Solidarity Economy in Brazil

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Mira Luna:

"Brazil has one of the most advanced solidarity economies in the world, though it has received little media attention outside of Brazil for this, partly because of the language barrier (Portugese).

To give some context, the solidarity economy movement emerged in Brazil when the country was hit by a recession caused by the liberalization of capital markets in the late 90's. Many businesses closed and traditional employment opportunities shrank significantly. Then in 2003, the Brazilian Forum on the Solidarity Economy was established, formalizing the movement. That same year, the Network of Government Policymakers on Solidarity Economy first met and the National Secretary of Solidarity Economy was established under President Lula. In 2004, the first National Meeting of Solidarity Economy Enterprises took place. Today, there are more than 120 local solidarity economy forums and 27 state forums held on a regular basis. Working groups communicate with the forums and government and develop technical plans and operational aspects of the movement.

Here are the values of the solidarity economy, as cited by the National Secretariat of Solidarity Economy of Brazil:

  • Self-management
  • Democratization of the economic relations
  • Co-operation instead of forced competition
  • Valuing diversity. Human beings are more important than profits
  • Valuing local knowledge, constant learning and training
  • Social justice and emancipation
  • Protection of the environment

Many networks, associations, forums, governmental entities, and grassroots organizations now exist to support the development of the solidarity economy including community banks, microfinance, complementary currencies, cooperatives, fair trade, and nonprofit enterprises. The list is inspiring and numbers over 22,000 social enterprises, [1] now mapped online to connect entities, promote to consumers, and develop integrated solidarity economy commerce chains. A large percentage of these entities are cooperative enterprises. The architecture of the movement is large and complex, and according to local activists, emerges mainly from the grassroots while integrating with elaborate government initiatives." (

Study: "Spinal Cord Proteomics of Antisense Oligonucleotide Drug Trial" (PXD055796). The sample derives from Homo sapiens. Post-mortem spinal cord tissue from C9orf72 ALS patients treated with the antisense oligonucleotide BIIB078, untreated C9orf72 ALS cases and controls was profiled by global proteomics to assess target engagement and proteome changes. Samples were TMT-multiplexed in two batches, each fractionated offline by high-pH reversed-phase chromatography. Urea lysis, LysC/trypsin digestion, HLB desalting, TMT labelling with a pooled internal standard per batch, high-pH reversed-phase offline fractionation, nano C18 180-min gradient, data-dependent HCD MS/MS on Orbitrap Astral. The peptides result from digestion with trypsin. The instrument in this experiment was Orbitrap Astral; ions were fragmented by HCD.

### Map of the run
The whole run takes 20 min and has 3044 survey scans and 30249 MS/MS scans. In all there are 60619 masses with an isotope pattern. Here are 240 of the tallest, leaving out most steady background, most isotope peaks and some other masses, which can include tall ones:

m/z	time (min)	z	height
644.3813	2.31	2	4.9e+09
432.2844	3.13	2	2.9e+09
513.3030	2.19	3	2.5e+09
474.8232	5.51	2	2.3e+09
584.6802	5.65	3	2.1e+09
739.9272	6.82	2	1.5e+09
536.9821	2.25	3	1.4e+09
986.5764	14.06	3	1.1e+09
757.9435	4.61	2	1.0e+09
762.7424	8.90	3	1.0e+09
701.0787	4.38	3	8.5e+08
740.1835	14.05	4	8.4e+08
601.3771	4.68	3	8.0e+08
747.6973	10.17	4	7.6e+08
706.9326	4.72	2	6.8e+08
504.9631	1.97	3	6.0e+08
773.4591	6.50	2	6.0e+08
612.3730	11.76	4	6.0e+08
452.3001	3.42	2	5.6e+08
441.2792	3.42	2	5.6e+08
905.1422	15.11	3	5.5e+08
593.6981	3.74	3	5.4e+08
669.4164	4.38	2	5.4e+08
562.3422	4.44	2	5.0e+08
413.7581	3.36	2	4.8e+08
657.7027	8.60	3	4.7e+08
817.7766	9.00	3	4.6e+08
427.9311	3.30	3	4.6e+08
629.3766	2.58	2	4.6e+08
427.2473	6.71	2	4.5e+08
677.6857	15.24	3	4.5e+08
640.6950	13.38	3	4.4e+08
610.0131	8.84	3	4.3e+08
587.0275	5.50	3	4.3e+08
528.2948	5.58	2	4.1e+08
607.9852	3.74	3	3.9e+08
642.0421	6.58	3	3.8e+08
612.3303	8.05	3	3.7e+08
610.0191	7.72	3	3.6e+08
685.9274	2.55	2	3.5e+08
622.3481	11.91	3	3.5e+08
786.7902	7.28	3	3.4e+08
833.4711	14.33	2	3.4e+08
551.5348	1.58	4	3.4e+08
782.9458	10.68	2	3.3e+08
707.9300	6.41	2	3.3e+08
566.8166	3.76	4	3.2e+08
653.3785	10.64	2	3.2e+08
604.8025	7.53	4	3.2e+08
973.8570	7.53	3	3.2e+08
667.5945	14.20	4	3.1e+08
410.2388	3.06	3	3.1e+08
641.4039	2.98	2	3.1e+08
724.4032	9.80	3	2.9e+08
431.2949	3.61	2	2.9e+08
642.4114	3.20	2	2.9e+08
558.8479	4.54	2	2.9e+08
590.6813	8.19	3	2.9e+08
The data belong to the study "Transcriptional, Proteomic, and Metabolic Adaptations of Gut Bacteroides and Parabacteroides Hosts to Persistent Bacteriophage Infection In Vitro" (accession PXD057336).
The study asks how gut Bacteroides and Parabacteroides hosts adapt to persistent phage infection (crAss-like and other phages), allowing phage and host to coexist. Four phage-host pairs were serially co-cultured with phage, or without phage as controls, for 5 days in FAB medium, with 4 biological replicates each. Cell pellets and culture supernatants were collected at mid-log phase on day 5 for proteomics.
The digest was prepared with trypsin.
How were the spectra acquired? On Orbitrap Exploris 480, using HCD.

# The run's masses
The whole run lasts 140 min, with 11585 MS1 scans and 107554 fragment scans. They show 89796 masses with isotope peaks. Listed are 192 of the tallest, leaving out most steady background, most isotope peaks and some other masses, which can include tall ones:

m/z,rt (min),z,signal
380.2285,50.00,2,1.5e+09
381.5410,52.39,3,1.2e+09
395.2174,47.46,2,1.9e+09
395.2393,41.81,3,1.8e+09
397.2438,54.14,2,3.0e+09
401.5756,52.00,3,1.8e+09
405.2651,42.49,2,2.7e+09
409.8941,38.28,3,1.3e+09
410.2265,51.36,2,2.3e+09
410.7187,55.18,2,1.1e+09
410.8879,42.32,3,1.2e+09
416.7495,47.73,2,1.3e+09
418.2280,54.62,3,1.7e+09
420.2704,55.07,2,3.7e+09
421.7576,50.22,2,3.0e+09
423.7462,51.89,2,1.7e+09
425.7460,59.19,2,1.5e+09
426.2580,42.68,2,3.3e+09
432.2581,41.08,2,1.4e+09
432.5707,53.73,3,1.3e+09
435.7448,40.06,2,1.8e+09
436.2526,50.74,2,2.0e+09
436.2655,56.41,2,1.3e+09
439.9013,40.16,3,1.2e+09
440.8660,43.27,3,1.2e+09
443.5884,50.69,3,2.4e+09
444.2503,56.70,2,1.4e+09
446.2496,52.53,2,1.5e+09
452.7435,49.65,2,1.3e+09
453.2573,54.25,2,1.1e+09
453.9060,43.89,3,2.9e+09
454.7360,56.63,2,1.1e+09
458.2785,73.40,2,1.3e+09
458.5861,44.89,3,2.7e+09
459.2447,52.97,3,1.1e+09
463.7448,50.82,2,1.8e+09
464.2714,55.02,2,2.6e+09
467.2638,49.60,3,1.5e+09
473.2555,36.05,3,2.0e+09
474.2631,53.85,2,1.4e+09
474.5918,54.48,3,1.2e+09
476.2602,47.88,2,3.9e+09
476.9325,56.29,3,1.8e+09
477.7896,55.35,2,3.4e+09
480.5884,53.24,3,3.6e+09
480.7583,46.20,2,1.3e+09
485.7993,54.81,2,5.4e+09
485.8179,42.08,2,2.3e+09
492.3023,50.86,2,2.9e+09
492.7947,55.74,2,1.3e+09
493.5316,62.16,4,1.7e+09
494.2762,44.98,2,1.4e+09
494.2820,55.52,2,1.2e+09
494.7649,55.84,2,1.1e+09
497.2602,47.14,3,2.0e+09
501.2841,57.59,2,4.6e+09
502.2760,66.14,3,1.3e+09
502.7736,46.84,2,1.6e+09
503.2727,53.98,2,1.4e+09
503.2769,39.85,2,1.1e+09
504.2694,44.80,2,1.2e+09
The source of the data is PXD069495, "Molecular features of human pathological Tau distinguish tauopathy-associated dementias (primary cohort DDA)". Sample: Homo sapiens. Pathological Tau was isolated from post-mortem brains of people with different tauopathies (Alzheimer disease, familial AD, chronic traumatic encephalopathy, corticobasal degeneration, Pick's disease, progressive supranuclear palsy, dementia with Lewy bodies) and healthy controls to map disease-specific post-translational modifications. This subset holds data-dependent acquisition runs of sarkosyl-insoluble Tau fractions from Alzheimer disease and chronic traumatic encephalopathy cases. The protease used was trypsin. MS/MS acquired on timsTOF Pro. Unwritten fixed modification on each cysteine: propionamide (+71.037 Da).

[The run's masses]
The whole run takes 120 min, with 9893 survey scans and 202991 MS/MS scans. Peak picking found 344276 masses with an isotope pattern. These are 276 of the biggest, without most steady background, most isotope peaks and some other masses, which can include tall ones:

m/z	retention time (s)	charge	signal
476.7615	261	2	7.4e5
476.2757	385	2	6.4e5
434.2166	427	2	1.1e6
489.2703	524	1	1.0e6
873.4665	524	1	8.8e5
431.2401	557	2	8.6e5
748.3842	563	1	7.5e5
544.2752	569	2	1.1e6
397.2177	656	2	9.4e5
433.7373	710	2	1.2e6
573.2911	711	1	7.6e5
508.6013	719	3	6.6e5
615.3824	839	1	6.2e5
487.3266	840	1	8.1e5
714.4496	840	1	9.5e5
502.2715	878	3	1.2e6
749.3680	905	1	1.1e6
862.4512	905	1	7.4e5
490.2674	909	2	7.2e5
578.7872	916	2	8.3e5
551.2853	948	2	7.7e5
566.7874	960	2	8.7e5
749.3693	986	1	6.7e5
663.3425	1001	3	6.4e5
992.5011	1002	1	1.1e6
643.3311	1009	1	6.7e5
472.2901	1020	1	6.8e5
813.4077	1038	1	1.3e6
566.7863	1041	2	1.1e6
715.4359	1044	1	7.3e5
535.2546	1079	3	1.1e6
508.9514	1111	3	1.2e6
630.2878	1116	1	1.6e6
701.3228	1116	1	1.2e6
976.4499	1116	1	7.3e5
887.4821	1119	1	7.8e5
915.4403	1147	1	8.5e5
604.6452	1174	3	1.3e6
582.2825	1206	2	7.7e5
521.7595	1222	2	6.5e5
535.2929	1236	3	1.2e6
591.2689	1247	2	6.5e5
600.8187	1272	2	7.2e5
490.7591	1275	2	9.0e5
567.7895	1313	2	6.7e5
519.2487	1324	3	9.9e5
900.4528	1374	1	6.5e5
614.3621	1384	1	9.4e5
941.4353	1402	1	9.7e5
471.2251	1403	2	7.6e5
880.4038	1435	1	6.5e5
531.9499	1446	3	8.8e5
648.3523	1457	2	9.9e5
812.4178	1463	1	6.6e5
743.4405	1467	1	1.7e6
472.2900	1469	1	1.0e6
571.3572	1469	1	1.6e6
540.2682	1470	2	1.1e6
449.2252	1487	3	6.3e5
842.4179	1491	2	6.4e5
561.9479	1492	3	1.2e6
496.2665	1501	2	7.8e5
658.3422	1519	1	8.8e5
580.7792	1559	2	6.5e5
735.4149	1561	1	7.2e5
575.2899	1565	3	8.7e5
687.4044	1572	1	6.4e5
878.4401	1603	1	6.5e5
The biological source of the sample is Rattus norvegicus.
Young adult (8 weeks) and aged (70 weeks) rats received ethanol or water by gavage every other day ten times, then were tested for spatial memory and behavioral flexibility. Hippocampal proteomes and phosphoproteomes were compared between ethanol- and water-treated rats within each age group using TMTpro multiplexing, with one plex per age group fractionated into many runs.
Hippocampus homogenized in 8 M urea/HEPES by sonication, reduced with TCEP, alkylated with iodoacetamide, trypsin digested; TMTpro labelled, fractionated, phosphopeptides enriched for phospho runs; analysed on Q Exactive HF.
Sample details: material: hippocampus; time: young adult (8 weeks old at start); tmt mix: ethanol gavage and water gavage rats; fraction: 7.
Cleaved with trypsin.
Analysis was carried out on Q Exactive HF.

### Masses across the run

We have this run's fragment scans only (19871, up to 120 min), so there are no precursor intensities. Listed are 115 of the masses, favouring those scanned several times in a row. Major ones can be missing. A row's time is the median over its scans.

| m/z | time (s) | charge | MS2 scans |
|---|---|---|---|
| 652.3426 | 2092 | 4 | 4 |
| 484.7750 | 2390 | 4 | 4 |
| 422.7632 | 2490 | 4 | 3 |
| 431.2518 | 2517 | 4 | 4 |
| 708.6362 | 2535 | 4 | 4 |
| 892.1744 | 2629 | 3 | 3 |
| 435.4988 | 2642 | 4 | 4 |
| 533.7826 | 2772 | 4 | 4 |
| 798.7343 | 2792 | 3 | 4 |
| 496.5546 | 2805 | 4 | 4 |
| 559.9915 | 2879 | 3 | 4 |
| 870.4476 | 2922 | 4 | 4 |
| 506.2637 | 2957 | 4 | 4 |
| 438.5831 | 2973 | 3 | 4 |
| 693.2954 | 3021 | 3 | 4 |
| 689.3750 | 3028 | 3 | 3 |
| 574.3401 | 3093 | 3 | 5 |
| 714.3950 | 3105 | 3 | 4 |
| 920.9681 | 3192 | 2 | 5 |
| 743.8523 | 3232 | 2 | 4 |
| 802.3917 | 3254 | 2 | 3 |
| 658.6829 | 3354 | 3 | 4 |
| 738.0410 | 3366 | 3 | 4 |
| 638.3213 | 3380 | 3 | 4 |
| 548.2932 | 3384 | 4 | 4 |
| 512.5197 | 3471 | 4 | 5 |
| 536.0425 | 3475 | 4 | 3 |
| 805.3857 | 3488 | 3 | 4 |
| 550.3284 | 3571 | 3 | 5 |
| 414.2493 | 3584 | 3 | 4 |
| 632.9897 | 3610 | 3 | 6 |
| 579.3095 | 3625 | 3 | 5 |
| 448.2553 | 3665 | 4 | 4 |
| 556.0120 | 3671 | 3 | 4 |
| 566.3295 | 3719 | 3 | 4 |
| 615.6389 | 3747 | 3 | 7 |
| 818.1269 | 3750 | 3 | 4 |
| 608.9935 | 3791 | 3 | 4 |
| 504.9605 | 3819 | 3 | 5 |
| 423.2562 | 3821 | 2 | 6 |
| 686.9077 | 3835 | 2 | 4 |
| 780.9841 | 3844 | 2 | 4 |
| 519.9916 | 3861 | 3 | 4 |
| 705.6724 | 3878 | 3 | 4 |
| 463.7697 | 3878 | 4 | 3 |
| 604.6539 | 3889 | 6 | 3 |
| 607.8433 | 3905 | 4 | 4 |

Mira Luna:

"I was lucky find a translator who has many contacts within the Brazilian solidarity economy. Through translator Miguel Hirota, I was able to interview Luigi Verardo, a consultant at ANTEAG (National Association of Workers in Self-managing Enterprises). Below is our interview."

The interview:

"What is the current state of Brazilian Solidarity Economy?

Currently Solidarity Economy is going through a redefinition process. It was built up with a social organization by the people and also with an institution (Brazilian government’s public policies). The relationship between these two entities hasn't fully matured. So there’s a need to work for autonomy and to deepen their characteristics.

  • What are some of the most exciting or important recent developments?

Among what has happened recently, the 5th National Plenary of Solidarity Economy (09th to 13th December 2012, at Luziânia, Goiás: see for the final report in Portuguese) and the 2nd Solidarity Economy Social Forum (11th to 14th July 2013, at Santa Maria, Rio Grande do Sul).

  • What tools do you use to strengthen Solidarity Economy?

The tools to strengthen are: holding plenaries, forum activities, communication between participants, mappings, trainings and funding.

  • What are its major accomplishments?

We have many accomplishments.

  • Holding and broadening of forums (national forums, state-level forums all over Brazil regional and local forums).
  • Having achieved, by way of the petition to the Letter to then President Lula, the National Secretary of Solidarity Economy (SENAES) and appointing the Prof. Paul Singer as its secretary.
  • Linking Solidarity Economy with self-management. Defining Solidarity Economy’s principles.
  • Having set up a social network and movement beyond political parties.
  • Doing activities that combine the policies of the Brazilian Solidarity Economy Forum (FBES) with that of SENAES by way of mapping existing Solidarity Economy practices in Brazil.

  • What are its major challenges?

We can point out, among other challenges, the problem of segmentation due to the fact that Solidarity Economy has been built up from three segments (public policymakers, different organizations and businesses) with a policy to put businesses as main players. As a perspective to get over this picture, there’s a need to deepen the characterization as a social movement with policy and culture to promote necessary autonomy for its development.

  • What enabled the movement in Brazil to move so fast and be so successful compared to other countries?

The movement’s organization has been developed quite quickly thanks to the following reasons:

The fact that the FBES organization was born as a fruit of the activities at the 1st World Social Forum which took place in Brazil in 2001. The fact it was held in Brazil promoted a significant impact among Brazilians who could join directly or indirectly. First of all a working group, the Brazilian Working Group of Solidarity Economy, was set up with the mission to diffuse and organize state-level forums at different regions, which turned into FBES in 2003 with representation, at that time, in almost every Brazilian state.